Coordinating your family in complimentary colors
As an artist and photographer, I love color. I actually think artists, especially painters, have a very defined sight of pure color. It is almost a requirement to be able to mix colors. Some people may see a deep purple and call it blue, or a stone blue and call it gray. Most artists, however, are able to see pure HUE of color. Others define a color based on the tint, tone, or shade of a pure hue. What's the difference?
Let's talk about the artist's color theory for a second. "Color" is the general term for everything we see. "Hue" refers to the brightest 6-12 pure, unmixed, pigment families on the color wheel. Can you name them all?
"Tint" is any hue with white added. The color remains the same, only lighter. "Tone" is any pure hue with neutral gray added. It remains the same color, only less vibrant. And "shade" is any pure hue with black added. The color remains the same, only darker. So why are we talking about color again? Well, as a photographer I get asked a lot about what to wear to photoshoots, or what the best colors are to be photographed in.
When first starting out as a family photographer in 2009, I read what other seasoned photographers recommended. I saw many say blacks, whites, neutrals, etc. Their recommendation was that you don't want your clothes to overpower and take away from you, the subject. I agree with this completely, especially when it comes to patterns. Sometimes patterns, especially, on small children's' clothes can be very bright and distracting. However, I don't recommend only neutral colors, black or white either for my clients. I am flashing back to early 2000 family photos where everyone wore white shirts with khakis. Well, that is not my style of photography.
I believe people should wear colors that compliment them. Colors give in insight into mood and expression. I want to capture everyone's unique personality when photographing them. You want to look your very best in your photos and you want to look like yourself, the best version of yourself. Most adults know what colors suit them so I always encourage clients to first pick the color or colors that look best on them. I then think about the season and encourage clients to make sure the color scheme you pick matches the season. Every pure hue on the color wheel is suitable for every season. It is the tint, tone, and shade that make the hue complementary to the specific season we are in.
Let's say your child is warm toned and looks beautiful in yellow. Have him or her wear yellow. For fall pick a yellow that is suitable for the season like mustard yellow. Now let's say your husband is cool toned and he always looks amazing in blue. Ask him to pick out a shade of blue that is suitable for fall. Now you can pick out either a neutral tone like gray or a mixed color like green (remember yellow and blue make green) so it is warm and cool, matching others in your family. If green isn't your color and you feel washed out in neutral tones then think about the color that looks best on you. Let say purple is your go-to color. How does purple, yellow, and blue complement one another? Remember purple is a mix of a warm hue (red) and a cool hue (blue). Find a plumb or more red-toned maroon. It will match your husband's navy and it will compliment the mustard yellow. Now you are all wearing colors that compliment each of you that also match nicely.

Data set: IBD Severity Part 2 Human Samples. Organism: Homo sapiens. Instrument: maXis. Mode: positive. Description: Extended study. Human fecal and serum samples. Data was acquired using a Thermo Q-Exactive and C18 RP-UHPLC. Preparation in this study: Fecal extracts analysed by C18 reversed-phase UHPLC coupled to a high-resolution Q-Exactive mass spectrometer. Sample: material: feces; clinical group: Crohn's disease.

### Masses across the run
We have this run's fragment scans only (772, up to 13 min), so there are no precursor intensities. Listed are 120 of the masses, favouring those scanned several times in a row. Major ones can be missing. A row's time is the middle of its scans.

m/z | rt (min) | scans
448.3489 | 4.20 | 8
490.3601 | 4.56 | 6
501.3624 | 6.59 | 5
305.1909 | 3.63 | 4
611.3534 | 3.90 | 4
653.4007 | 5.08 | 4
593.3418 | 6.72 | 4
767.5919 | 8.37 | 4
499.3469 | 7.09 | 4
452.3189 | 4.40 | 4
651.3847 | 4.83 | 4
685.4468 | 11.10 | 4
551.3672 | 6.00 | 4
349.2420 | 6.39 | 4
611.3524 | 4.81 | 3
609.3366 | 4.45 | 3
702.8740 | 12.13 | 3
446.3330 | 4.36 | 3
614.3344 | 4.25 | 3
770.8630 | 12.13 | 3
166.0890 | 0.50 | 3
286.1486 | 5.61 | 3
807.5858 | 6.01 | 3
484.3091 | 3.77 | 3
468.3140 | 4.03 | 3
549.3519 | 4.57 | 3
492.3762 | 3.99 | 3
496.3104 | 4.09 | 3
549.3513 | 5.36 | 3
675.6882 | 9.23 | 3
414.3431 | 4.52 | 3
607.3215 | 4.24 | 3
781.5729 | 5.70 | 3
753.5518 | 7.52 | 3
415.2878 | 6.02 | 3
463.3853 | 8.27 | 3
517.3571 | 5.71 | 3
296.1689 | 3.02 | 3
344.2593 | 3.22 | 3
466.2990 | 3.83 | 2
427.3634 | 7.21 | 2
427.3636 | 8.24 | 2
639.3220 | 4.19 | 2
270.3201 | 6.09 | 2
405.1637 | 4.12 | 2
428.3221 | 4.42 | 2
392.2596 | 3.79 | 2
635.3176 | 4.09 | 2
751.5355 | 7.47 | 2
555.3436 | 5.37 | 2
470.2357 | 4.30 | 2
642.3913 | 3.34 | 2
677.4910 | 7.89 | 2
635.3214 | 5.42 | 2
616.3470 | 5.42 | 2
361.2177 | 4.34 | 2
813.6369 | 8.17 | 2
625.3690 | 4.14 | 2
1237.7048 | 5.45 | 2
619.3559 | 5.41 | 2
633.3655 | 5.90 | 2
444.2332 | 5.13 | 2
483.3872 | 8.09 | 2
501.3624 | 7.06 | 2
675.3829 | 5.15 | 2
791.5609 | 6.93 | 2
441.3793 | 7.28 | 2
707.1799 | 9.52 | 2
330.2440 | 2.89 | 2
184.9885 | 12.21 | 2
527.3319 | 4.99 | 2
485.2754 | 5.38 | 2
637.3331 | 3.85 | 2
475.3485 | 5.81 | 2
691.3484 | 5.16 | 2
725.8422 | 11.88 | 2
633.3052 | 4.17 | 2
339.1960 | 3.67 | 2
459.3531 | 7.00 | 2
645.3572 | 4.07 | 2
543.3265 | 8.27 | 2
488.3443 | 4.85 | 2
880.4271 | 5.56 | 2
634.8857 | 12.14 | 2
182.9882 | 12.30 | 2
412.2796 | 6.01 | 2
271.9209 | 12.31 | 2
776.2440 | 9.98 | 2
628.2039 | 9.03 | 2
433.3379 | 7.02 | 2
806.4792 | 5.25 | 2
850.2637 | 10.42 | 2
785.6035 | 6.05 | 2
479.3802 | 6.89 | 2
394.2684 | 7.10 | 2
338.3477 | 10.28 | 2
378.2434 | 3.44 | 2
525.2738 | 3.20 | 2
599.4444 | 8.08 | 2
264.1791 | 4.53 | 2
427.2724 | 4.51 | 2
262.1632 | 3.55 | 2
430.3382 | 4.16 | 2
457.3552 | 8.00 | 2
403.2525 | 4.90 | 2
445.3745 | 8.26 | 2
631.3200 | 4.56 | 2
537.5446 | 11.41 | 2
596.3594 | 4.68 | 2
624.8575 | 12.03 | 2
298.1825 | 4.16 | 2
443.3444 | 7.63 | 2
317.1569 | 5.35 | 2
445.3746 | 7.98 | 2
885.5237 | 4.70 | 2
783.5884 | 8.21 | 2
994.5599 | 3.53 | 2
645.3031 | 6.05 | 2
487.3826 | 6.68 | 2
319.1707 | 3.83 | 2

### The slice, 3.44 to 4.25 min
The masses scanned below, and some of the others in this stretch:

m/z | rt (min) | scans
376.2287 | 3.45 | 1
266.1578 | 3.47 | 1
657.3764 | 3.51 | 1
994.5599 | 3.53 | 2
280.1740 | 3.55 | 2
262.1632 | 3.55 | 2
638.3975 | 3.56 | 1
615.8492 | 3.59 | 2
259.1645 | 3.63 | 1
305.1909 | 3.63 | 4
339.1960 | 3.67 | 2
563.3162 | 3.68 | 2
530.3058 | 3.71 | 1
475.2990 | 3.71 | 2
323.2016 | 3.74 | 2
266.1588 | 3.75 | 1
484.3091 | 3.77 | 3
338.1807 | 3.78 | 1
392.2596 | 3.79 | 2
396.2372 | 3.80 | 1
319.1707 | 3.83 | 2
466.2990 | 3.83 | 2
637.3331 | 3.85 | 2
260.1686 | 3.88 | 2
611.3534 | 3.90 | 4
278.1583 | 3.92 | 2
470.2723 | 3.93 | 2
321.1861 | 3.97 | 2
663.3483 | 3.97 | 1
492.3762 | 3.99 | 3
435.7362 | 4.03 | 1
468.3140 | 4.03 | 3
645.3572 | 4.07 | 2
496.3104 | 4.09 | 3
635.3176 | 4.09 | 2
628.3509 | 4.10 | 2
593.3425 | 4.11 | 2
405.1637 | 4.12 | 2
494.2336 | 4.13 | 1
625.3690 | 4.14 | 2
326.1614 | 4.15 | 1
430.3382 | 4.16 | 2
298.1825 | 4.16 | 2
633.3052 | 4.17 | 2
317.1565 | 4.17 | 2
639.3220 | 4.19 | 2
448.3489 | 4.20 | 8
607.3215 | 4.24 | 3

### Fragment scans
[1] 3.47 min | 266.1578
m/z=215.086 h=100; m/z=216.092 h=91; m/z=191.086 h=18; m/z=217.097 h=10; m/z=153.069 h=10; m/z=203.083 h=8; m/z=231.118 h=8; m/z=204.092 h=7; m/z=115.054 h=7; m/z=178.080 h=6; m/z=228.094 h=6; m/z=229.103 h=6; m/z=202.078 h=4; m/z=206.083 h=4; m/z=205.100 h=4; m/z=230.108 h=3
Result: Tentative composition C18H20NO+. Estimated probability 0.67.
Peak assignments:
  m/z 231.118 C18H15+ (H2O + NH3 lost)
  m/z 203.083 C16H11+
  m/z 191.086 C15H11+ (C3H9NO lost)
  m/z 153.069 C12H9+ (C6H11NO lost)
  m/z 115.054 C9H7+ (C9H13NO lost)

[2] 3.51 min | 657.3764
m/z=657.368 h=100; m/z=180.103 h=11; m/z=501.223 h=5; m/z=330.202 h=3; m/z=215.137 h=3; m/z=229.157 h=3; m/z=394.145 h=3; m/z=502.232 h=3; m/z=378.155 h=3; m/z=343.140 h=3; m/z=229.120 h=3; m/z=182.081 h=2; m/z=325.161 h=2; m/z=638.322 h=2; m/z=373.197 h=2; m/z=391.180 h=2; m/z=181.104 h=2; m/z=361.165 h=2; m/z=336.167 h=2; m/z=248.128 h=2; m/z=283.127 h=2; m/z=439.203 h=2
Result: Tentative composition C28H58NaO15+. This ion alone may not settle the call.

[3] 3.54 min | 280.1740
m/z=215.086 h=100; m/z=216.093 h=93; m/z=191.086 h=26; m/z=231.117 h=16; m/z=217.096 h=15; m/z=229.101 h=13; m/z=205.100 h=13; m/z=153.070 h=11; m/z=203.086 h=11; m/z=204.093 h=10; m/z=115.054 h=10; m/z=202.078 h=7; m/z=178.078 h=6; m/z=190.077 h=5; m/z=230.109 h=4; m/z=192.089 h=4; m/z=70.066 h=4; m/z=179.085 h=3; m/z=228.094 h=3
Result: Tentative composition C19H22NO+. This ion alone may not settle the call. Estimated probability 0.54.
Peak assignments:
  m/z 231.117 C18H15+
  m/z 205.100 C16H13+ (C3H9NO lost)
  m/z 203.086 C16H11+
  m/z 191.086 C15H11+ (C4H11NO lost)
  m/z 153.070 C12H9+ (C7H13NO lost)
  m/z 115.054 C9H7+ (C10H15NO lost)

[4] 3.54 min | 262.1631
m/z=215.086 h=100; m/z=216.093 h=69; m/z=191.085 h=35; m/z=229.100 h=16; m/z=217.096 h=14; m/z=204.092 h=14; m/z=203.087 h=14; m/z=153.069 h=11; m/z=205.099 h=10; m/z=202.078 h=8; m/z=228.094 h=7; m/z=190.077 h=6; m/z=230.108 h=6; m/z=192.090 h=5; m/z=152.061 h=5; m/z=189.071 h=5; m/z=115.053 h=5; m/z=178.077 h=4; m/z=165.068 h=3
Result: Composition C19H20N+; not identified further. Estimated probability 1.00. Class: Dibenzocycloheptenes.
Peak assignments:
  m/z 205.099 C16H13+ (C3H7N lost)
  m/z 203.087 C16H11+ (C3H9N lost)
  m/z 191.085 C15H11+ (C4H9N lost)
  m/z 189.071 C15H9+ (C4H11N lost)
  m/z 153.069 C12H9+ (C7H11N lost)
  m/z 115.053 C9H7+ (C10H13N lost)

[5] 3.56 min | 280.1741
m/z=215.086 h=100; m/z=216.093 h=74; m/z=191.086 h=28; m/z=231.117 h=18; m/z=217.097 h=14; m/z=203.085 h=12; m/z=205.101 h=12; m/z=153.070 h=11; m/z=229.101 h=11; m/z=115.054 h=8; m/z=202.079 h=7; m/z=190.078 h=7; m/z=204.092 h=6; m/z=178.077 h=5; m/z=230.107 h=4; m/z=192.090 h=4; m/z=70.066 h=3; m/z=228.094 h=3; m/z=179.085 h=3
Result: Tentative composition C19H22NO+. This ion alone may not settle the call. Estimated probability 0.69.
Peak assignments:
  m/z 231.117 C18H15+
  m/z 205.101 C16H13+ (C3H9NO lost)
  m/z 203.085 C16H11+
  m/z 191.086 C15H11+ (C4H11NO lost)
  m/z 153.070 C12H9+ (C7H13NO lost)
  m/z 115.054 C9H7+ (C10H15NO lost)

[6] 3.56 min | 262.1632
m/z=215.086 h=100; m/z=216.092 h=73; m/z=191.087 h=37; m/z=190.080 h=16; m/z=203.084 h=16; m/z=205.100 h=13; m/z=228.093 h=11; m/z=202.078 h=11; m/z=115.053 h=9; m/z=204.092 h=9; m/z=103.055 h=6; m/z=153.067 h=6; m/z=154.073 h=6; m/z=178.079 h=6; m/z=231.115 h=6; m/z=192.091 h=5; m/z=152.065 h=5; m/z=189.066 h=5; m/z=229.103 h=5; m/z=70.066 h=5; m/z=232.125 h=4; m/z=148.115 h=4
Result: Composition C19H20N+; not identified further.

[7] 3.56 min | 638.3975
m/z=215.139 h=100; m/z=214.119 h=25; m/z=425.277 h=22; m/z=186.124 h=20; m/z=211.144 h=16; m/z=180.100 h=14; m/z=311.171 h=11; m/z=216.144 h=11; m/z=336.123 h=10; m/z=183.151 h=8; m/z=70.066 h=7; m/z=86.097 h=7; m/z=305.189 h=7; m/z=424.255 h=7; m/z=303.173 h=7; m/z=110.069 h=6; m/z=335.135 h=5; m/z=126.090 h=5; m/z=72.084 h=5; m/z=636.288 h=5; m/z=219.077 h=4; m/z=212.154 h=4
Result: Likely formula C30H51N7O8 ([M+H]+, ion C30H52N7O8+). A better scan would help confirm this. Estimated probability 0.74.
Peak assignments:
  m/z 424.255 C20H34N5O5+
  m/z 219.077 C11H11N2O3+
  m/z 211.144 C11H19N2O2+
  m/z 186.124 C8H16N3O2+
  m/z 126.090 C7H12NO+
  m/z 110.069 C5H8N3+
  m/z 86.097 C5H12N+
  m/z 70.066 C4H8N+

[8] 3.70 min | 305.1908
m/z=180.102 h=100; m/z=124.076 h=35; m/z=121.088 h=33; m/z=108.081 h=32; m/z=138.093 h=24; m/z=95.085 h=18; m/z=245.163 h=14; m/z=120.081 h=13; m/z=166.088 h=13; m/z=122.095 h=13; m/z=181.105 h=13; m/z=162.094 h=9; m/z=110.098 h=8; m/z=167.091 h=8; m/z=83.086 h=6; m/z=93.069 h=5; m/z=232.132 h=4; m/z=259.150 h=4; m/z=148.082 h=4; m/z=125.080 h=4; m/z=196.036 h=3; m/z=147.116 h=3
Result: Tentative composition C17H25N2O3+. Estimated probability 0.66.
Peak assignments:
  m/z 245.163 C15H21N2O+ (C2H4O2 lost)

Also, let's say everyone looks amazing in blue. Make sure you don't all come wearing the same blue or shades of blue that clash. Pick out complementing blues like a blue jean, a navy, and add in a neutral gray or a very subtle blue striped or plaid pattern as you pop. Always remember, if you are stumped on one person's color, make him or her the neutral one that meshes everyone together. White can be used here but for the cooler months pick an off white or ivory so the contrast is softer.
Below are a few examples of hues that are perfect for fall:
Remember your basics, yellow and red make orange, blue and yellow make green, blue and red make purple. This is how you can incorporate different colors into the mix while keeping each color complimentary to others.
A pop of color will always liven up any photo. If you have photos scheduled in winter when everything is brown then pull in the fall yellows, greens, and deep barn reds. If you need to stick with blue then play with different shades of navy.
Blues and tans are traditionally a go-to fall color, but what if pink is your color? Then wear pink, just wear a darker shade with a pink tone like the coral seen in the picture.
Think about all the colors you see during the fall. The days remain darker longer so dark tones match the season. However, think about the colors in nature like blooming red berries, acorns with rich brown shade, and leaves that turn from bright green to a lighter yellow, some into red. Now pick out the color that compliments each one and I promise you will all match beautifully.
Remember, don't all wear the exact same color. And one last recommendation, don't just wear black. Most of us ladies flock to black because it is flattering but think of other darker colors that are just as flattering like navy, deep plumb, brown. You never see black in nature, you only see shade so go with a shade of color if you feel most confident in dark clothing. I hope this helps and as always, wear what you feel great in! It is important to be comfortable during your session to get the best photos.